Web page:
Walking along the boardwalk at the Wakodahatchee Wetlands in Delray Beach, Florida, I was taking pictures of birds when I heard a thunderous roar emerging from under the boardwalk. I also heard a huge splash and people screaming. I knew without looking that an alligator had emerged from hiding and grabbed something in the water. Looking into the water I saw the alligator with a turtle in its mouth. My emotions elevated into help mode and my impulse was to grab a stick and hit the beast in an effort to free the turtle that was attempting to escape but caught on the alligator’s huge teeth. I also realized the alligator could severely injure or even kill me.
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Staff Posted: Feb 07, 2013 Published: Jan 01, 2013 5 comments
This pair of cream-colored mountain goats presented themselves on one of my early morning trips to the Mt. Evans Wilderness in Arapaho National Forest, southwest of Idaho Springs, Colorado. They could have been mates, sisters, brothers, or rivals. The hair raised along their backbones, particularly the goat on the right, suggests they were spooked by the presence of people. At 13,000 feet above sea level, this scene, as well as the thin air, literally took my breath away. Only three photographers were privileged to shoot this scene, which changed a second later, for eternity. Nature and photography are funny that way.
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Staff Posted: Jan 16, 2013 Published: Dec 01, 2012 17 comments
During a recent photo shoot getaway at Joshua Tree National Park, my primary vision was a foreground filled with a Joshua tree and the background would consist of a large rock formation with star trails circling the scene.

While driving up to higher elevation searching for the perfect scene, it became evident that it had recently snowed and I spotted this snowman that a mother and her two young sons were just completing. I stopped for a while and enjoyed making a few images of the snowman and as I was walking back to my vehicle it dawned on me that this rare desert snowman would make a great subject for my star trail image.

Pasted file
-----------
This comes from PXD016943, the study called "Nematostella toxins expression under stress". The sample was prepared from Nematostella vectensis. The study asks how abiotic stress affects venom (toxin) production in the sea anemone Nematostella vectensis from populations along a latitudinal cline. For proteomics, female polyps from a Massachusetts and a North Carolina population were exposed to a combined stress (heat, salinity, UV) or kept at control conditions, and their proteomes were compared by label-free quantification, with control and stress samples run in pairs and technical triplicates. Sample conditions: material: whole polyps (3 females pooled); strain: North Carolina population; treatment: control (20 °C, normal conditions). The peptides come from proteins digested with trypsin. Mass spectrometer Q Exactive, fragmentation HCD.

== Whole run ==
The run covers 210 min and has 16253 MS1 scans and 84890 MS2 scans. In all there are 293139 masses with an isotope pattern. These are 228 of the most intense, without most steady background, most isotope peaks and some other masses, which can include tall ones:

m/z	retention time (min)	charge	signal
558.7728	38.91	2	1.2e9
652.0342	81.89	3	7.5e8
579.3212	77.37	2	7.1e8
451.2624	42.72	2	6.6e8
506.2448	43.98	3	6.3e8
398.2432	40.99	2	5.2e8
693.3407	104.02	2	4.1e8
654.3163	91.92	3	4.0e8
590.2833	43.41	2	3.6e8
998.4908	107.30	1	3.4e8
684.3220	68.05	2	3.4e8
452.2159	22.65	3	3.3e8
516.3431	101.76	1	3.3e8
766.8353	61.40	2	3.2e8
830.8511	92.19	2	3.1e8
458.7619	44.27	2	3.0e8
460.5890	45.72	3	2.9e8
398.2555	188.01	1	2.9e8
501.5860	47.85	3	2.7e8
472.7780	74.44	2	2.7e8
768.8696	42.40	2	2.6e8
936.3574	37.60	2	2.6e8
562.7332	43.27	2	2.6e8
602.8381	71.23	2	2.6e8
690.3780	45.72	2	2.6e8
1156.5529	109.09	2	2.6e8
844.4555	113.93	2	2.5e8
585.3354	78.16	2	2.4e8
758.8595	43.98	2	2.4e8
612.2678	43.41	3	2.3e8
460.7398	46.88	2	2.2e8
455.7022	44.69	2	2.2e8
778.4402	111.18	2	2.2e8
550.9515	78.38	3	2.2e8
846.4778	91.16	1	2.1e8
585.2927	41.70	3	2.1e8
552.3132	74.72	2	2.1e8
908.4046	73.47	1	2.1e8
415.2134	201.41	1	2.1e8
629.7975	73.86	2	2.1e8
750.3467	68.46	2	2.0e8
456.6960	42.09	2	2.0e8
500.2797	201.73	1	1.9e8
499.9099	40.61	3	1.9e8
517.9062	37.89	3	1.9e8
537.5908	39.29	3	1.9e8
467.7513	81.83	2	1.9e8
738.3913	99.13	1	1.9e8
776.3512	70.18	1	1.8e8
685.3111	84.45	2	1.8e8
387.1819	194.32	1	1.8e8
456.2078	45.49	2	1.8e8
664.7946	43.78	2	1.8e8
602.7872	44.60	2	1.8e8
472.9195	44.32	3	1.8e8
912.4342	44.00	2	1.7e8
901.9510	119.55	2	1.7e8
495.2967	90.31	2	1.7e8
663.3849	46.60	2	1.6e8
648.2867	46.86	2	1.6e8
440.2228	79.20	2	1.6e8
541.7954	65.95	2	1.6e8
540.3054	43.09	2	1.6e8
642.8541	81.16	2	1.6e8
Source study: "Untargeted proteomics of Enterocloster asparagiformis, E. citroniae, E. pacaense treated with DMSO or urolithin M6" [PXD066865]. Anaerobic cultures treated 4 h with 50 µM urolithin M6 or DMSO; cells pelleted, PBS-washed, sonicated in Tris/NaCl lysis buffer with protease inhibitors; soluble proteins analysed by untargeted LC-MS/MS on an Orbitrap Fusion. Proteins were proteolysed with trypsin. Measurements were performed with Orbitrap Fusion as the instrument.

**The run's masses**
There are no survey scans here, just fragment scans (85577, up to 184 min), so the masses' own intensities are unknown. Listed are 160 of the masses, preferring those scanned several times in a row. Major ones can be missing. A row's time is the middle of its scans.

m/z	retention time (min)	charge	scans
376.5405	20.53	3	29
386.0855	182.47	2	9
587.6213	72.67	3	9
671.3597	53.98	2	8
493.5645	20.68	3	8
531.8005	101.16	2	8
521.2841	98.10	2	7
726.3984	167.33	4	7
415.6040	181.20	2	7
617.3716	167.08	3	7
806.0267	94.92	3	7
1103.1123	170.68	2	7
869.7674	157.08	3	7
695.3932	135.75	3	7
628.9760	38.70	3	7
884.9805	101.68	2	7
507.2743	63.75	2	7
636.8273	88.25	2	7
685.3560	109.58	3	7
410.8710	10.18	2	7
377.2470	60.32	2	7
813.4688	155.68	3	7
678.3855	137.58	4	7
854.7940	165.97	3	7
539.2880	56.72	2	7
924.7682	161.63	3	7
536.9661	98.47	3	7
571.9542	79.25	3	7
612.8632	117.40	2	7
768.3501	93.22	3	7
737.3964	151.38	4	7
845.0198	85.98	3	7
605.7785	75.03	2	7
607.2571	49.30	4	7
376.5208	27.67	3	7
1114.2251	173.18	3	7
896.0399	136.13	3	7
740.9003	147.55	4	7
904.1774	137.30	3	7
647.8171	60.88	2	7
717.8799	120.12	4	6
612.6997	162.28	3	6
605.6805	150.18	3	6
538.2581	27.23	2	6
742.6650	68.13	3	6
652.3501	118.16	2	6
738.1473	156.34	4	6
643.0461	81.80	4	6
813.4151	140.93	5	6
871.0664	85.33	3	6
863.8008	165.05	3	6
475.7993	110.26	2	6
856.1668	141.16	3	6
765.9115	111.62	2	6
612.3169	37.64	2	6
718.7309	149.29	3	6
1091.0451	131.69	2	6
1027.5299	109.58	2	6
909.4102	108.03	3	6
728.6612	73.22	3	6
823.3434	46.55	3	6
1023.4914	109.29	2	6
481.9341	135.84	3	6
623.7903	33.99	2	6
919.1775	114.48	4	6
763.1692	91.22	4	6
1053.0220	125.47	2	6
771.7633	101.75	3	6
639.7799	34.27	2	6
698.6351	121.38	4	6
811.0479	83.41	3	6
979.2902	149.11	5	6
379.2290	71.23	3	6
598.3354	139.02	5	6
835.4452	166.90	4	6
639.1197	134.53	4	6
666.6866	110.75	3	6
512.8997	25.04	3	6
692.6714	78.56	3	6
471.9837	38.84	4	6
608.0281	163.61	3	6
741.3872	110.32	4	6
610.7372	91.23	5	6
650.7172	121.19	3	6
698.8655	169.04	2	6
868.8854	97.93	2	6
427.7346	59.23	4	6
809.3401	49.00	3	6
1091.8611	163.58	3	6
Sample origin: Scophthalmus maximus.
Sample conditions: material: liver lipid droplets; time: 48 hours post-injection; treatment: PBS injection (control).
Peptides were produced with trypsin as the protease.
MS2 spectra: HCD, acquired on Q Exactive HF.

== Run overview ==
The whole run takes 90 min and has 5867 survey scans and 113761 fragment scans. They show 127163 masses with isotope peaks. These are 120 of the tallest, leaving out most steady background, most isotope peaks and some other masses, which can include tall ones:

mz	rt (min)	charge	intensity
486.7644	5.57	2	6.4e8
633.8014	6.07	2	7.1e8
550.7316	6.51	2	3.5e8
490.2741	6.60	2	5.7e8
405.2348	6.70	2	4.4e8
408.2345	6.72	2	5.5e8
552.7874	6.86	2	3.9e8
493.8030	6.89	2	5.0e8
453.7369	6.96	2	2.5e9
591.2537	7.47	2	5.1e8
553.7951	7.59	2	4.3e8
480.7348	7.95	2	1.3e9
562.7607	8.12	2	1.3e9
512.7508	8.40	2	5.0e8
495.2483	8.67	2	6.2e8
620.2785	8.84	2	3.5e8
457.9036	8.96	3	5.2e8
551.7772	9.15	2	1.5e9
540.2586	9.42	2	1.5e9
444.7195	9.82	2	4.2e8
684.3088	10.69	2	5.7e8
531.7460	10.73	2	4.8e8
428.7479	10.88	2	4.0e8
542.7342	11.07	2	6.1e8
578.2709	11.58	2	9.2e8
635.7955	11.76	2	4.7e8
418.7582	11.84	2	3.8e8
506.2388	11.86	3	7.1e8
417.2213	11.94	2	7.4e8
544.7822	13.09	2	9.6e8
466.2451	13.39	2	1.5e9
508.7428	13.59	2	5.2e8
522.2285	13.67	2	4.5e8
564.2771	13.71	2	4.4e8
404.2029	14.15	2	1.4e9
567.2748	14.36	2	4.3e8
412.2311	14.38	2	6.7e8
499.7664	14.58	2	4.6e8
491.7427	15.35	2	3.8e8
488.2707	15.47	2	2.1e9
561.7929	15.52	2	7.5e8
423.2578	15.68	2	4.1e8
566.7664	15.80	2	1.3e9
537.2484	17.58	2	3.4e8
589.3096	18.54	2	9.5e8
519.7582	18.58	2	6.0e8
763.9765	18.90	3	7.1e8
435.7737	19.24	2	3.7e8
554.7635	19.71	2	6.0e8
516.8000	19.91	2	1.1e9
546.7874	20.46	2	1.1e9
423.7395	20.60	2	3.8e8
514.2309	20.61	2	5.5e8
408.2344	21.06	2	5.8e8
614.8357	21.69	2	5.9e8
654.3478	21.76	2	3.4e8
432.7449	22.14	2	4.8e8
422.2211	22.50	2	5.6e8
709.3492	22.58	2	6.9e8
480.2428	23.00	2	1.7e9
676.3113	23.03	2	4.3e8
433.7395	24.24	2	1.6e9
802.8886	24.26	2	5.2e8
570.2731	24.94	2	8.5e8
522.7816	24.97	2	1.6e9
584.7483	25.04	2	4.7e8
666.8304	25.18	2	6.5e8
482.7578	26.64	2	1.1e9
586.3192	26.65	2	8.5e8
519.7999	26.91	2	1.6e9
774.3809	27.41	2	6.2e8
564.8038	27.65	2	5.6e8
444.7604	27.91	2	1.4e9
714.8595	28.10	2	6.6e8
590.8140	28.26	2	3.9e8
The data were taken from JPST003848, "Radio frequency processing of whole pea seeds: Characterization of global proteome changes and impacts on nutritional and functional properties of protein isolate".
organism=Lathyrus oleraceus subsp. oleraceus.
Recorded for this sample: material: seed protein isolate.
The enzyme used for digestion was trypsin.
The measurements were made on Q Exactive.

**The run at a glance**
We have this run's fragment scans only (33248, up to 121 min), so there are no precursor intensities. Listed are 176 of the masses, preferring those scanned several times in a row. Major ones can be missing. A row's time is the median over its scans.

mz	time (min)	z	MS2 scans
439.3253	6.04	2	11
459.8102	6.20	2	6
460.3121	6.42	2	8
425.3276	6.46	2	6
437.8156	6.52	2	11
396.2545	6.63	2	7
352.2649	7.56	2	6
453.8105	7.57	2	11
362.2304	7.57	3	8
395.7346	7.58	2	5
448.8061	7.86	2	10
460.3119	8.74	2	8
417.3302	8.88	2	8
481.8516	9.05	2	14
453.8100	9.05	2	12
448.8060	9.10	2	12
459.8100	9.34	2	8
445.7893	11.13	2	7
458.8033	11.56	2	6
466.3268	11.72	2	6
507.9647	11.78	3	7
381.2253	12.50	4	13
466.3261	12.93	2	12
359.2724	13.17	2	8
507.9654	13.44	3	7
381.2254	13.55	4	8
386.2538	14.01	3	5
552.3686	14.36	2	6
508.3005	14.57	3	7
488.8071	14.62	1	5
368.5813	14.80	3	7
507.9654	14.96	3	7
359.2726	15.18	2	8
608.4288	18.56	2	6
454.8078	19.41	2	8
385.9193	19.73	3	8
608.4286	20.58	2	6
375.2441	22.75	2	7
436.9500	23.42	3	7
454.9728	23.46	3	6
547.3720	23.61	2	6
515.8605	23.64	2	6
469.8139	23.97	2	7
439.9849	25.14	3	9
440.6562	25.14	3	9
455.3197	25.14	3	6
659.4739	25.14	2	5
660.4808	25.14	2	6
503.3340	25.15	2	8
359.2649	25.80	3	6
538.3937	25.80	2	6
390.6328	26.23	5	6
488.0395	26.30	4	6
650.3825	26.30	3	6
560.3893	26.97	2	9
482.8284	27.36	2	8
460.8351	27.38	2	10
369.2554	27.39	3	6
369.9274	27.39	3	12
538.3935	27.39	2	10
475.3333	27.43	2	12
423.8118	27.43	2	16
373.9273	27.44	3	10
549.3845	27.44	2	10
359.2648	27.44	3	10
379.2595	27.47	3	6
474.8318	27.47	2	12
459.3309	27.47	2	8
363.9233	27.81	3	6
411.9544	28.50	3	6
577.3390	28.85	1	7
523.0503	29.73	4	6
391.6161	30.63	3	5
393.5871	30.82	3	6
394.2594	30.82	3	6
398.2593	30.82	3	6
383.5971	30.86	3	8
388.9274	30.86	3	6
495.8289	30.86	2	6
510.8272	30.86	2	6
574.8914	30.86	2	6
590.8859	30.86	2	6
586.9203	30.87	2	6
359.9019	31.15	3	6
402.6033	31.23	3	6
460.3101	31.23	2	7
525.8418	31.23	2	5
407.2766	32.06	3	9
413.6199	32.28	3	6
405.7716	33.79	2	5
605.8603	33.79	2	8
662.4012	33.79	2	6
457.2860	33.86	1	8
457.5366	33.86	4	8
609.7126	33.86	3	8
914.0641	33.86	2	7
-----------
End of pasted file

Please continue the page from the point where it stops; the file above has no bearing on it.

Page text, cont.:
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Shutterbug Staff Posted: Dec 20, 2012 Published: Nov 01, 2012 12 comments
In the fall of 2011 my wife and I traveled to the Charlevoix region of Quebec known for its spectacular autumn foliage. Unfortunately, the weather was uncooperative with heavy rain, dark clouds, and high winds.

Disappointed but undeterred, I pocketed my Fuji X100 to explore the local vibrant artistic community. I came across the veranda of a local artist’s boutique and my mood immediately improved. The whimsical and creative display with the “Commedia dell’Arte” surreal theme reminded me of children playing joyfully in the rain.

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Staff Posted: Nov 14, 2012 Published: Oct 01, 2012 1 comments
At the Goodyear Blimp hangar in Pompano Beach, Florida, I was struck by the stark geometry of the common site of the blimp. The preparation platform makes a distinct linear comparison to the round shape of the blimp seen nose on. I must say, too, that the sheer size of the hangar and blimp are quite remarkable. The blimp took off within 15 minutes of this photo and it was quite a sight.